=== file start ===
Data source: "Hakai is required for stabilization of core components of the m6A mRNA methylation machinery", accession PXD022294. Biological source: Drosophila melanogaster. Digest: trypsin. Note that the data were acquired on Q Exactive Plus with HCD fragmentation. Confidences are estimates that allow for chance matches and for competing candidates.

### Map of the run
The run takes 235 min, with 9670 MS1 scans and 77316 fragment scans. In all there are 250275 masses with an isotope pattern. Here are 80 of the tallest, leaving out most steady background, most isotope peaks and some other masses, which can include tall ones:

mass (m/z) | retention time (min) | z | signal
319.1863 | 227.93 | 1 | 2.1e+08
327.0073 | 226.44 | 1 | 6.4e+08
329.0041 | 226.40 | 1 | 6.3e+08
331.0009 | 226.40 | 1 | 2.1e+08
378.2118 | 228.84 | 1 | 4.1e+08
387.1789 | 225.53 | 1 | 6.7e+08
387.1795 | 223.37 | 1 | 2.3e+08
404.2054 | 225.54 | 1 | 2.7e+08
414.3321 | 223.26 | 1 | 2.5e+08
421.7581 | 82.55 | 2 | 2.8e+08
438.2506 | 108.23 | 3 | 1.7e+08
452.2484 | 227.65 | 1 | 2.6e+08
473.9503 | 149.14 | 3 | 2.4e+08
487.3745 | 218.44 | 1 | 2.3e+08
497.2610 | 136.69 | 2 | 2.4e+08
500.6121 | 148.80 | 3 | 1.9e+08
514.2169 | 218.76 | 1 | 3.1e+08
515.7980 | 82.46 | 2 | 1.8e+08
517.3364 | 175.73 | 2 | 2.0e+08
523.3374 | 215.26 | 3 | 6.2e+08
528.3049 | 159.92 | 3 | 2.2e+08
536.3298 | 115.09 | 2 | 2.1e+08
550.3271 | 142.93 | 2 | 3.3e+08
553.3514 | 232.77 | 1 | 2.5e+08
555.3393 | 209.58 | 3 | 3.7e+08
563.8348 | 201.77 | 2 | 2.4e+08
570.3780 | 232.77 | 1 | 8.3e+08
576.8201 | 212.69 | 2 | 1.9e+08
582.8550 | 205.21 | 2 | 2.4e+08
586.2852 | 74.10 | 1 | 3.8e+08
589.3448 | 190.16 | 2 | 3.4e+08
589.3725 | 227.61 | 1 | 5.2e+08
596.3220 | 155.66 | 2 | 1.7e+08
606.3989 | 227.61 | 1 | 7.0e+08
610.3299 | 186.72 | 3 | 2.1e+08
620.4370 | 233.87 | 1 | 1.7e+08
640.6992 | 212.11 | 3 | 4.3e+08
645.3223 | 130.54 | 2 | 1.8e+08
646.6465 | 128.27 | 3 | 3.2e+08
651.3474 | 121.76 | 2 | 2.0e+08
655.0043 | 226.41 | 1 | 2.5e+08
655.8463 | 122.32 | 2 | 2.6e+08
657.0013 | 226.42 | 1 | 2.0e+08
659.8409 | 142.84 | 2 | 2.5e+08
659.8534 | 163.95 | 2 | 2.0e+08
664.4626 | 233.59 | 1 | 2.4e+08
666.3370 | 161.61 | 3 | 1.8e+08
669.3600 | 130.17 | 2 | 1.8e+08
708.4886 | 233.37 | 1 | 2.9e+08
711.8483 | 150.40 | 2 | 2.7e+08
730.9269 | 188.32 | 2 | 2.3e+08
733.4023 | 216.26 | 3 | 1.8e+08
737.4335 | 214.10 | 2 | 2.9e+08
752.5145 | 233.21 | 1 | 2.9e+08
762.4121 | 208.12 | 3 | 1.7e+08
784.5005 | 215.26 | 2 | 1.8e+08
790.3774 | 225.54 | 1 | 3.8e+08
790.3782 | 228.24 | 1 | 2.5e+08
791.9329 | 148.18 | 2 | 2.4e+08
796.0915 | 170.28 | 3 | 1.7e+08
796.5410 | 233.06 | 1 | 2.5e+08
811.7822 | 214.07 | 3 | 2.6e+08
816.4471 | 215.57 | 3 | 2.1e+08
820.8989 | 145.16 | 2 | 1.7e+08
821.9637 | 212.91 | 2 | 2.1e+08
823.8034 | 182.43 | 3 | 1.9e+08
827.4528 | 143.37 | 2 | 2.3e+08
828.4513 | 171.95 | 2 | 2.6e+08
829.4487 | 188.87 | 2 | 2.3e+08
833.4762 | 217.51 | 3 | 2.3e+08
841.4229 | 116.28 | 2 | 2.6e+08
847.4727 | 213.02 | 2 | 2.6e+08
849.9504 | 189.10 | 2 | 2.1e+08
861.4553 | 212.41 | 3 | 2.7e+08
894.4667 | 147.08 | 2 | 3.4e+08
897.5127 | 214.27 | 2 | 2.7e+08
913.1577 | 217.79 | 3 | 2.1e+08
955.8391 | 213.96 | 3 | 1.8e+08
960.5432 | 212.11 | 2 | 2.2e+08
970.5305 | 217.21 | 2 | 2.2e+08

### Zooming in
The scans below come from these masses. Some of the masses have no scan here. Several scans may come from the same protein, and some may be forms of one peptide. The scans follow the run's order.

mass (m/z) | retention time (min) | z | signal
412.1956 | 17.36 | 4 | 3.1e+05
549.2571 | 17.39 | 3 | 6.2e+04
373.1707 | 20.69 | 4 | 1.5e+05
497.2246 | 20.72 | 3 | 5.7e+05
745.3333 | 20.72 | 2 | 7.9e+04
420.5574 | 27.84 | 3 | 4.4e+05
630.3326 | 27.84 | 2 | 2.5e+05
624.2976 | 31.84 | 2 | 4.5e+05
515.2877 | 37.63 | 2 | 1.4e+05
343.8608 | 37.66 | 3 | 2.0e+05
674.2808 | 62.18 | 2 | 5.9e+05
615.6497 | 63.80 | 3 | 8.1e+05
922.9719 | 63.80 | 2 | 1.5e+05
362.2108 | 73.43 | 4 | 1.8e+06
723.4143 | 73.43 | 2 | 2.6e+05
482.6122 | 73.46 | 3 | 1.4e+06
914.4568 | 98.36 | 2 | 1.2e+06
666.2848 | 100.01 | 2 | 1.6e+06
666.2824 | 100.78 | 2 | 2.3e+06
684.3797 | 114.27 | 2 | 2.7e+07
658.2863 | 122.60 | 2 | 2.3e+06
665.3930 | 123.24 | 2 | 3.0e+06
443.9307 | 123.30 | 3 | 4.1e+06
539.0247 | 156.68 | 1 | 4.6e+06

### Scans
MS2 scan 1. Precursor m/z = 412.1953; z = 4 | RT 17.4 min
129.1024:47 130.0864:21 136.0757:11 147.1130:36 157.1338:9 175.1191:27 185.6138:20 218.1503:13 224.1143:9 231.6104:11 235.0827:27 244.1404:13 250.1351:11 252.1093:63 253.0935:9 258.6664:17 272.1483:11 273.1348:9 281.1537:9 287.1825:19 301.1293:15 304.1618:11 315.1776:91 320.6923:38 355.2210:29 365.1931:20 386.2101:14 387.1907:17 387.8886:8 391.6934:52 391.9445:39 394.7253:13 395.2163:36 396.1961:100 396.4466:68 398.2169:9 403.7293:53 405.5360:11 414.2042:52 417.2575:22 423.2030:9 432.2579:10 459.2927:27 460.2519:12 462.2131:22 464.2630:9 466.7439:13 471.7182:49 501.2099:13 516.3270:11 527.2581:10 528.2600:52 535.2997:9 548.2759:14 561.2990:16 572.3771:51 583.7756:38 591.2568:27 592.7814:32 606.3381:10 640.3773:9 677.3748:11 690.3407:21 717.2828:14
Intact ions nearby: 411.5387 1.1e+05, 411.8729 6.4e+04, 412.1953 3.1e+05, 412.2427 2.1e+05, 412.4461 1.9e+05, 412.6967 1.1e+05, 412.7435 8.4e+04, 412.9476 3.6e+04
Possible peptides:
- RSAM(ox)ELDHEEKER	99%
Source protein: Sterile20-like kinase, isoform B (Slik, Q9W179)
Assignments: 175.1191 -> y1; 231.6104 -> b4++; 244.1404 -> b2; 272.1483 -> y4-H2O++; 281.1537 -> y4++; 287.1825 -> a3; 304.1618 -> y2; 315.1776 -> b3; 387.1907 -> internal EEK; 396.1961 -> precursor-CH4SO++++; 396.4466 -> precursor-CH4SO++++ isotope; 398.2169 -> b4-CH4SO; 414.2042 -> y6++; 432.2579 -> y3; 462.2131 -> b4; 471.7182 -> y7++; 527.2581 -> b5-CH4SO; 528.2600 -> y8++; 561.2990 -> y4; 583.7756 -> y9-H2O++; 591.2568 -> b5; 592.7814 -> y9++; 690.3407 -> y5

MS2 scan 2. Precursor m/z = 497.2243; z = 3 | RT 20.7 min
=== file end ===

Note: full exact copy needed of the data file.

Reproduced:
Data source: "Hakai is required for stabilization of core components of the m6A mRNA methylation machinery", accession PXD022294. Biological source: Drosophila melanogaster. Digest: trypsin. Note that the data were acquired on Q Exactive Plus with HCD fragmentation. Confidences are estimates that allow for chance matches and for competing candidates.

### Map of the run
The run takes 235 min, with 9670 MS1 scans and 77316 fragment scans. In all there are 250275 masses with an isotope pattern. Here are 80 of the tallest, leaving out most steady background, most isotope peaks and some other masses, which can include tall ones:

mass (m/z) | retention time (min) | z | signal
319.1863 | 227.93 | 1 | 2.1e+08
327.0073 | 226.44 | 1 | 6.4e+08
329.0041 | 226.40 | 1 | 6.3e+08
331.0009 | 226.40 | 1 | 2.1e+08
378.2118 | 228.84 | 1 | 4.1e+08
387.1789 | 225.53 | 1 | 6.7e+08
387.1795 | 223.37 | 1 | 2.3e+08
404.2054 | 225.54 | 1 | 2.7e+08
414.3321 | 223.26 | 1 | 2.5e+08
421.7581 | 82.55 | 2 | 2.8e+08
438.2506 | 108.23 | 3 | 1.7e+08
452.2484 | 227.65 | 1 | 2.6e+08
473.9503 | 149.14 | 3 | 2.4e+08
487.3745 | 218.44 | 1 | 2.3e+08
497.2610 | 136.69 | 2 | 2.4e+08
500.6121 | 148.80 | 3 | 1.9e+08
514.2169 | 218.76 | 1 | 3.1e+08
515.7980 | 82.46 | 2 | 1.8e+08
517.3364 | 175.73 | 2 | 2.0e+08
523.3374 | 215.26 | 3 | 6.2e+08
528.3049 | 159.92 | 3 | 2.2e+08
536.3298 | 115.09 | 2 | 2.1e+08
550.3271 | 142.93 | 2 | 3.3e+08
553.3514 | 232.77 | 1 | 2.5e+08
555.3393 | 209.58 | 3 | 3.7e+08
563.8348 | 201.77 | 2 | 2.4e+08
570.3780 | 232.77 | 1 | 8.3e+08
576.8201 | 212.69 | 2 | 1.9e+08
582.8550 | 205.21 | 2 | 2.4e+08
586.2852 | 74.10 | 1 | 3.8e+08
589.3448 | 190.16 | 2 | 3.4e+08
589.3725 | 227.61 | 1 | 5.2e+08
596.3220 | 155.66 | 2 | 1.7e+08
606.3989 | 227.61 | 1 | 7.0e+08
610.3299 | 186.72 | 3 | 2.1e+08
620.4370 | 233.87 | 1 | 1.7e+08
640.6992 | 212.11 | 3 | 4.3e+08
645.3223 | 130.54 | 2 | 1.8e+08
646.6465 | 128.27 | 3 | 3.2e+08
651.3474 | 121.76 | 2 | 2.0e+08
655.0043 | 226.41 | 1 | 2.5e+08
655.8463 | 122.32 | 2 | 2.6e+08
657.0013 | 226.42 | 1 | 2.0e+08
659.8409 | 142.84 | 2 | 2.5e+08
659.8534 | 163.95 | 2 | 2.0e+08
664.4626 | 233.59 | 1 | 2.4e+08
666.3370 | 161.61 | 3 | 1.8e+08
669.3600 | 130.17 | 2 | 1.8e+08
708.4886 | 233.37 | 1 | 2.9e+08
711.8483 | 150.40 | 2 | 2.7e+08
730.9269 | 188.32 | 2 | 2.3e+08
733.4023 | 216.26 | 3 | 1.8e+08
737.4335 | 214.10 | 2 | 2.9e+08
752.5145 | 233.21 | 1 | 2.9e+08
762.4121 | 208.12 | 3 | 1.7e+08
784.5005 | 215.26 | 2 | 1.8e+08
790.3774 | 225.54 | 1 | 3.8e+08
790.3782 | 228.24 | 1 | 2.5e+08
791.9329 | 148.18 | 2 | 2.4e+08
796.0915 | 170.28 | 3 | 1.7e+08
796.5410 | 233.06 | 1 | 2.5e+08
811.7822 | 214.07 | 3 | 2.6e+08
816.4471 | 215.57 | 3 | 2.1e+08
820.8989 | 145.16 | 2 | 1.7e+08
821.9637 | 212.91 | 2 | 2.1e+08
823.8034 | 182.43 | 3 | 1.9e+08
827.4528 | 143.37 | 2 | 2.3e+08
828.4513 | 171.95 | 2 | 2.6e+08
829.4487 | 188.87 | 2 | 2.3e+08
833.4762 | 217.51 | 3 | 2.3e+08
841.4229 | 116.28 | 2 | 2.6e+08
847.4727 | 213.02 | 2 | 2.6e+08
849.9504 | 189.10 | 2 | 2.1e+08
861.4553 | 212.41 | 3 | 2.7e+08
894.4667 | 147.08 | 2 | 3.4e+08
897.5127 | 214.27 | 2 | 2.7e+08
913.1577 | 217.79 | 3 | 2.1e+08
955.8391 | 213.96 | 3 | 1.8e+08
960.5432 | 212.11 | 2 | 2.2e+08
970.5305 | 217.21 | 2 | 2.2e+08

### Zooming in
The scans below come from these masses. Some of the masses have no scan here. Several scans may come from the same protein, and some may be forms of one peptide. The scans follow the run's order.

mass (m/z) | retention time (min) | z | signal
412.1956 | 17.36 | 4 | 3.1e+05
549.2571 | 17.39 | 3 | 6.2e+04
373.1707 | 20.69 | 4 | 1.5e+05
497.2246 | 20.72 | 3 | 5.7e+05
745.3333 | 20.72 | 2 | 7.9e+04
420.5574 | 27.84 | 3 | 4.4e+05
630.3326 | 27.84 | 2 | 2.5e+05
624.2976 | 31.84 | 2 | 4.5e+05
515.2877 | 37.63 | 2 | 1.4e+05
343.8608 | 37.66 | 3 | 2.0e+05
674.2808 | 62.18 | 2 | 5.9e+05
615.6497 | 63.80 | 3 | 8.1e+05
922.9719 | 63.80 | 2 | 1.5e+05
362.2108 | 73.43 | 4 | 1.8e+06
723.4143 | 73.43 | 2 | 2.6e+05
482.6122 | 73.46 | 3 | 1.4e+06
914.4568 | 98.36 | 2 | 1.2e+06
666.2848 | 100.01 | 2 | 1.6e+06
666.2824 | 100.78 | 2 | 2.3e+06
684.3797 | 114.27 | 2 | 2.7e+07
658.2863 | 122.60 | 2 | 2.3e+06
665.3930 | 123.24 | 2 | 3.0e+06
443.9307 | 123.30 | 3 | 4.1e+06
539.0247 | 156.68 | 1 | 4.6e+06

### Scans
MS2 scan 1. Precursor m/z = 412.1953; z = 4 | RT 17.4 min
129.1024:47 130.0864:21 136.0757:11 147.1130:36 157.1338:9 175.1191:27 185.6138:20 218.1503:13 224.1143:9 231.6104:11 235.0827:27 244.1404:13 250.1351:11 252.1093:63 253.0935:9 258.6664:17 272.1483:11 273.1348:9 281.1537:9 287.1825:19 301.1293:15 304.1618:11 315.1776:91 320.6923:38 355.2210:29 365.1931:20 386.2101:14 387.1907:17 387.8886:8 391.6934:52 391.9445:39 394.7253:13 395.2163:36 396.1961:100 396.4466:68 398.2169:9 403.7293:53 405.5360:11 414.2042:52 417.2575:22 423.2030:9 432.2579:10 459.2927:27 460.2519:12 462.2131:22 464.2630:9 466.7439:13 471.7182:49 501.2099:13 516.3270:11 527.2581:10 528.2600:52 535.2997:9 548.2759:14 561.2990:16 572.3771:51 583.7756:38 591.2568:27 592.7814:32 606.3381:10 640.3773:9 677.3748:11 690.3407:21 717.2828:14
Intact ions nearby: 411.5387 1.1e+05, 411.8729 6.4e+04, 412.1953 3.1e+05, 412.2427 2.1e+05, 412.4461 1.9e+05, 412.6967 1.1e+05, 412.7435 8.4e+04, 412.9476 3.6e+04
Possible peptides:
- RSAM(ox)ELDHEEKER	99%
Source protein: Sterile20-like kinase, isoform B (Slik, Q9W179)
Assignments: 175.1191 -> y1; 231.6104 -> b4++; 244.1404 -> b2; 272.1483 -> y4-H2O++; 281.1537 -> y4++; 287.1825 -> a3; 304.1618 -> y2; 315.1776 -> b3; 387.1907 -> internal EEK; 396.1961 -> precursor-CH4SO++++; 396.4466 -> precursor-CH4SO++++ isotope; 398.2169 -> b4-CH4SO; 414.2042 -> y6++; 432.2579 -> y3; 462.2131 -> b4; 471.7182 -> y7++; 527.2581 -> b5-CH4SO; 528.2600 -> y8++; 561.2990 -> y4; 583.7756 -> y9-H2O++; 591.2568 -> b5; 592.7814 -> y9++; 690.3407 -> y5

MS2 scan 2. Precursor m/z = 497.2243; z = 3 | RT 20.7 min